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Home / Health / Americans have been consuming the same amount of processed meat since 1999, according to a study

Americans have been consuming the same amount of processed meat since 1999, according to a study



Processed meat seems to be a staple of the American diet.

A new study published in the Journal of Academy of Nutrition and Dietetics has found that Americans eat as much processed meat as they did nearly two decades ago – despite all being associated with a higher risk of obesity, diabetes, cardiovascular disease Diseases and some cancers.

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The study, published Friday, analyzed data from the National Health and Nutrition Survey, which identified between 1999 and 2016 various types of meat consumption among 43,995 US adults aged 20 and over.

Processed meat containing red meat and poultry by salting, smoking, fermenting, smoking or adding "chemical preservatives" was considered by Americans to be more common than consumption of unprocessed red meat and fish or shellfish.

  There were 39 percent of the meat, 24 percent sausage, 9 percent hot dogs and ham and 5 percent bacon. Most of the goods purchased were shops and fast food restaurants, as the study revealed.

The most commonly processed meats were 39 percent midday meat, 24 percent sausage, 9 percent hot dogs and ham, and 5 percent bacon. Most of the goods purchased were shops and fast food restaurants, the study found.
(iStock)

The most processed meat was 39 percent midday meat, 24 percent sausage, 9 percent hot dogs and ham, and 5 percent bacon. Most of the goods purchased were shops and fast food restaurants, as the study showed.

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The consumption of poultry also increased and for the first time exceeded unprocessed red meat. Consumption of fish and shellfish did not change throughout the study.

"Despite clear evidence of an association between processed meat and cancer risk, the consumption of processed meat did not change among adults in the United States in the period of study (1999-2016)." said senior investigator Fang Fang Zhang, MD, PhD, Friedman School of Food Science and Technology, Tufts University, Boston, MA, USA. "While factors other than health (such as social, cultural and economic factors) can influence American dietary habits, a lack of awareness of processed meat-related health risks may have contributed to consumption over the last 18 years did not change.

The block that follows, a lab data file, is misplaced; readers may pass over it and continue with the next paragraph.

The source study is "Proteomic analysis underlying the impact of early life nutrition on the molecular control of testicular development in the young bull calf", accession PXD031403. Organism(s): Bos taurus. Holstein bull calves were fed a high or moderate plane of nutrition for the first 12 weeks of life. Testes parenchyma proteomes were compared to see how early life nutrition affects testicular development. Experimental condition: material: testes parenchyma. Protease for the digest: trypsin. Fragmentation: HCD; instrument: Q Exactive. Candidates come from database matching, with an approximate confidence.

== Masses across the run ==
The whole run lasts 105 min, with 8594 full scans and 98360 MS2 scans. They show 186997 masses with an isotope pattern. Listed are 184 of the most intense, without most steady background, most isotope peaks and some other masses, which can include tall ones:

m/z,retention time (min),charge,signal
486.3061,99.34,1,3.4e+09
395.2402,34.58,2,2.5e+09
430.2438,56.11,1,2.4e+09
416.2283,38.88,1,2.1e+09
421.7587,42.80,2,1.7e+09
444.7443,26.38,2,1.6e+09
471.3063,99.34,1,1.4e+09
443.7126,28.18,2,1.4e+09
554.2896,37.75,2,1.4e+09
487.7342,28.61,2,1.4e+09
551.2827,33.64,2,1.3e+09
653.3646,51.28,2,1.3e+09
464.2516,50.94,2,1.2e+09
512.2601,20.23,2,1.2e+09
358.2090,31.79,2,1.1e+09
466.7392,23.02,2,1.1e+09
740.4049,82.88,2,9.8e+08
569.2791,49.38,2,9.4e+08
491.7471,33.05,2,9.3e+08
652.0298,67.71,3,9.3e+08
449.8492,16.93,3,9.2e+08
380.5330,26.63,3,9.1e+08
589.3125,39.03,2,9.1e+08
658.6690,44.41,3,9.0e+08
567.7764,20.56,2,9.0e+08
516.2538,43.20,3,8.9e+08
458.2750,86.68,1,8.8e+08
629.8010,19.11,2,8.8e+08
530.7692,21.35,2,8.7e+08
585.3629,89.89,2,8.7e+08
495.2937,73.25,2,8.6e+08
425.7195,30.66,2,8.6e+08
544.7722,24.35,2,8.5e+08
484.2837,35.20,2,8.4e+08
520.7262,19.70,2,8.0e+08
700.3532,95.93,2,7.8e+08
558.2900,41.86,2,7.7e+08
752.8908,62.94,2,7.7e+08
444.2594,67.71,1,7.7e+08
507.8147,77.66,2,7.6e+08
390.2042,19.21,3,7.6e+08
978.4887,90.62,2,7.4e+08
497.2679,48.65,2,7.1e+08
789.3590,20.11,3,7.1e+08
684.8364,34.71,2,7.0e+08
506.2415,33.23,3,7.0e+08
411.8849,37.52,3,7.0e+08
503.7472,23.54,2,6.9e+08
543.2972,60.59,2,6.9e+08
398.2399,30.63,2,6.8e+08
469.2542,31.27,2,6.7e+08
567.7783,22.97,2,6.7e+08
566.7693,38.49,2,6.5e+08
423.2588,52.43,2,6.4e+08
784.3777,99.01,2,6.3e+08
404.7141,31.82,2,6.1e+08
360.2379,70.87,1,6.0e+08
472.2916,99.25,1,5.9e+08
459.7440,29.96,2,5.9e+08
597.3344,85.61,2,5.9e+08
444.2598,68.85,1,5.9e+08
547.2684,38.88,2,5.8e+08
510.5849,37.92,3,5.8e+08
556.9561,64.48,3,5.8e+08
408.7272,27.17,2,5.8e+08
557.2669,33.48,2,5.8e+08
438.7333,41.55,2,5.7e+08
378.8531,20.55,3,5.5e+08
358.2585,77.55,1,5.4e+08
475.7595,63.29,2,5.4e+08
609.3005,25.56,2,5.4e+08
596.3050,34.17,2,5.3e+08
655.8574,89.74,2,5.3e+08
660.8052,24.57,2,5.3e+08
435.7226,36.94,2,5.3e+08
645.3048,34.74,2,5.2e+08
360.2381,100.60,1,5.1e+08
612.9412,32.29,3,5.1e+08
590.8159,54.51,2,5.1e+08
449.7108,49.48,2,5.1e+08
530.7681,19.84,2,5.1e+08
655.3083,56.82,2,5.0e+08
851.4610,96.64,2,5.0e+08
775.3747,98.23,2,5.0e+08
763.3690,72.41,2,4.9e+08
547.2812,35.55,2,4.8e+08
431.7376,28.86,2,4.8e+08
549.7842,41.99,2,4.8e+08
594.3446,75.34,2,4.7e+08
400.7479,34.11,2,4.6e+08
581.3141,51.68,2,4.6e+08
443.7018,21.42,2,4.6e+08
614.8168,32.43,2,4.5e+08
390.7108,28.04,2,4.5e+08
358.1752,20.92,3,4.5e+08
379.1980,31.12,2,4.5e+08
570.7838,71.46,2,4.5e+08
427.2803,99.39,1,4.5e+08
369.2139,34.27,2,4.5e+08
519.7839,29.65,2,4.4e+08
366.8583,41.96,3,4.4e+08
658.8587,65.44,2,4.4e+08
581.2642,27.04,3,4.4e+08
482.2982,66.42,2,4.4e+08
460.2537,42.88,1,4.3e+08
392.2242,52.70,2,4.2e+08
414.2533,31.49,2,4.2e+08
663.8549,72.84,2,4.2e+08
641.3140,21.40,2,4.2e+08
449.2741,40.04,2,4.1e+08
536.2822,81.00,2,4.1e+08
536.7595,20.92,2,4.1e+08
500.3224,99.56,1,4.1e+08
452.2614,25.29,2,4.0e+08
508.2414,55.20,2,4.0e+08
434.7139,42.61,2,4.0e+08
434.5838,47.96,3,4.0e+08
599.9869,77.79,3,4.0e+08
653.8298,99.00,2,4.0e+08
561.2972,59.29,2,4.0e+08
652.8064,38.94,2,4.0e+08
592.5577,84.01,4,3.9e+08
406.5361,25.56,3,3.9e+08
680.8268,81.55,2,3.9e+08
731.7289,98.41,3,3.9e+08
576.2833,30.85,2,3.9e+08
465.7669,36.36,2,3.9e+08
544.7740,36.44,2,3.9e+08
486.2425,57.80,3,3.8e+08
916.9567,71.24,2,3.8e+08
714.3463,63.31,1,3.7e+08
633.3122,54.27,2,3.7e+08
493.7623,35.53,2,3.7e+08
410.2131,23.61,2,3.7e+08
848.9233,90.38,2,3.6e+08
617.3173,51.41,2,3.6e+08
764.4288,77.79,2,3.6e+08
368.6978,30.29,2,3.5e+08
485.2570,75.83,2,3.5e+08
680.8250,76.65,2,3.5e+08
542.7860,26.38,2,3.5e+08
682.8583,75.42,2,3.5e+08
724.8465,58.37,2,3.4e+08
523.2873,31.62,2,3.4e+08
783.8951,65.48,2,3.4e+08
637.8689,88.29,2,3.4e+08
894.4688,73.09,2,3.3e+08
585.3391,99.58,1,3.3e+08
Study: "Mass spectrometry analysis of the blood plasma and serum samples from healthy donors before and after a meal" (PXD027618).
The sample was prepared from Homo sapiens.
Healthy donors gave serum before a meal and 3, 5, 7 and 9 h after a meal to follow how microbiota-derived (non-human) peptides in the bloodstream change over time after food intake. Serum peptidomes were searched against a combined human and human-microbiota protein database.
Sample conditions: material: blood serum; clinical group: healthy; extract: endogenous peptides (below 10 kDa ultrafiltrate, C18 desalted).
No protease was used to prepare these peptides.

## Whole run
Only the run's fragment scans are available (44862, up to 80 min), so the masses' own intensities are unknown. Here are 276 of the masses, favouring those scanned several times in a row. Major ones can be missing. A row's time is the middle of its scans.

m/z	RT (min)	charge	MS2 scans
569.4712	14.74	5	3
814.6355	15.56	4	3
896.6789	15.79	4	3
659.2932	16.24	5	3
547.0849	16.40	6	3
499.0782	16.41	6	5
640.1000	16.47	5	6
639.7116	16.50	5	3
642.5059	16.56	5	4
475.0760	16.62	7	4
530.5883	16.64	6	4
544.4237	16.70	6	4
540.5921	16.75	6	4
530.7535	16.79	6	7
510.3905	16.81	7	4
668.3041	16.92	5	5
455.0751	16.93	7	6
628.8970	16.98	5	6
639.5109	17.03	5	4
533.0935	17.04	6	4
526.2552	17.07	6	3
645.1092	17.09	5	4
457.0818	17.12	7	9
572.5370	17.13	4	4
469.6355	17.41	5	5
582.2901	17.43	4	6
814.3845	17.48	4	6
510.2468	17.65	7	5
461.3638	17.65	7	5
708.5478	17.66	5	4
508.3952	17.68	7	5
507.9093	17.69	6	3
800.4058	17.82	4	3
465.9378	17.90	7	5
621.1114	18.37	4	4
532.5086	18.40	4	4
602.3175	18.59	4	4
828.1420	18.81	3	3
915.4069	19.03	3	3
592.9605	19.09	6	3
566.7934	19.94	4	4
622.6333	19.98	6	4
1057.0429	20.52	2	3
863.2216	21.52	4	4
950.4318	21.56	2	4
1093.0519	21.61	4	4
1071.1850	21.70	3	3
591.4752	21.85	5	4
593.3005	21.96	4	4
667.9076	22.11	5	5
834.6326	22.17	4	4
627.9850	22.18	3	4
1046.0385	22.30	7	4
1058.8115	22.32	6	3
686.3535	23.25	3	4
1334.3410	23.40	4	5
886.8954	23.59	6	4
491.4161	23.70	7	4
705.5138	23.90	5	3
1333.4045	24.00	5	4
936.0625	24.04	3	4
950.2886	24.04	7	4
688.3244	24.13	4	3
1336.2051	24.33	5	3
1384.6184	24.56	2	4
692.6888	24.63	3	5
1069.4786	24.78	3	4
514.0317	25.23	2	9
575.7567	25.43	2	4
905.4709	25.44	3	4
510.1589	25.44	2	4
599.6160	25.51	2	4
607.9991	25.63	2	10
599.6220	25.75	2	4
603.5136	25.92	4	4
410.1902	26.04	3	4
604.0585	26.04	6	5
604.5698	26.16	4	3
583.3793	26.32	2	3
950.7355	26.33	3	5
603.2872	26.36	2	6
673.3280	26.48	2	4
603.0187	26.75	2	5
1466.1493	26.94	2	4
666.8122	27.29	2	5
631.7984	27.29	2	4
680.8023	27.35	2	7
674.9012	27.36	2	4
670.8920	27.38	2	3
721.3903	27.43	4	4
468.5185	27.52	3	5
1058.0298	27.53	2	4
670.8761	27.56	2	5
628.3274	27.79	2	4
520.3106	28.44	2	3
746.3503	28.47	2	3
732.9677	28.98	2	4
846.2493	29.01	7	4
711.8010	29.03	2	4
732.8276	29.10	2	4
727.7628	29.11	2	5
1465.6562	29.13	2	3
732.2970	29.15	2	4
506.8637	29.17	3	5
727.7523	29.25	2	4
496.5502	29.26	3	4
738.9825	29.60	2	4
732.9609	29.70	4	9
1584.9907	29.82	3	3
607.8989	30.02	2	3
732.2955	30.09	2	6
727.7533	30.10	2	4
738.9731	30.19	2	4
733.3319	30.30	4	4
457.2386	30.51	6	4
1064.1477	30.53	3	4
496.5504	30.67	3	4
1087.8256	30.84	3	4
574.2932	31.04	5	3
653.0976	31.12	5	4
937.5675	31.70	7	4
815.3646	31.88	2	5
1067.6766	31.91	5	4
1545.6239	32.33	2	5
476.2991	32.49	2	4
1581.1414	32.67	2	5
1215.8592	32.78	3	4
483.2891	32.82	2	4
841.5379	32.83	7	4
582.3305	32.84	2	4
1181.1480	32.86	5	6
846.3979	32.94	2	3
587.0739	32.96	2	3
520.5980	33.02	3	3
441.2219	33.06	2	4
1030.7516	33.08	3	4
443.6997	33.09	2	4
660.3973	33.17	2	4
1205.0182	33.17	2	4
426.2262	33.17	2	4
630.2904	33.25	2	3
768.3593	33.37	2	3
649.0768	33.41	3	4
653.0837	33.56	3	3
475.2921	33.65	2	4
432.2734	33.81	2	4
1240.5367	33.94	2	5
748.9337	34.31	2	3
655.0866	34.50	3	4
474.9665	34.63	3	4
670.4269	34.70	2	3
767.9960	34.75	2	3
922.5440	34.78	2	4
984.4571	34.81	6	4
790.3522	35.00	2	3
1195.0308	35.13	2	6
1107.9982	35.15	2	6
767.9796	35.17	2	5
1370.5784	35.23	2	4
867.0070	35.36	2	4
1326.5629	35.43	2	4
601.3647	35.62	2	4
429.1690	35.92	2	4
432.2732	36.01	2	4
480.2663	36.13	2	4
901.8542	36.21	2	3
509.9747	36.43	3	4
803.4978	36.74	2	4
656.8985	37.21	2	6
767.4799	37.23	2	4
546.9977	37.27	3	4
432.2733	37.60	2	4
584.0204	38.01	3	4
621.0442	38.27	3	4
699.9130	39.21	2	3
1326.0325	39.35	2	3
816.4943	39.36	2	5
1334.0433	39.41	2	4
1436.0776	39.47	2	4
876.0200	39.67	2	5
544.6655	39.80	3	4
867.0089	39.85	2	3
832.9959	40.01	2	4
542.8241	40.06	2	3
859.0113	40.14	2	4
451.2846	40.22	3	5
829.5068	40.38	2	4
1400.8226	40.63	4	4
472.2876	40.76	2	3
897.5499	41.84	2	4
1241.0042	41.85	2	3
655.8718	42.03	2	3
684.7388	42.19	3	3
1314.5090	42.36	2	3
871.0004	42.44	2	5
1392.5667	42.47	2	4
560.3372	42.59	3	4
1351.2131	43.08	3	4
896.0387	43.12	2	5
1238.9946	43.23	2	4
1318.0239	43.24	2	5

The study analyzed data from the National Health and Nutrition Examination Survey, which identified various types of meat consumption among 43,995 US adults aged 20 years and older between 1999 and 2016.

The study analyzed data from the National Health and Nutrition Examination Survey Nutrition Survey, which identified between 1999 and 2016 various types of meat consumption of 43,995 US adults aged 20 and over.
(iStock)

According to a press release on the study, researchers are confident that their findings will help elucidate the health risks associated with processed meats and "prioritize public health policies."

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The World Health Organization has in the past linked meat-based diets to an increase in colorectal cancer. The International Agency for Research on Cancer, part of the WHO, identified red meat – including beef, lamb and pork – as a "likely" carcinogen in its 2015 Group 2A list.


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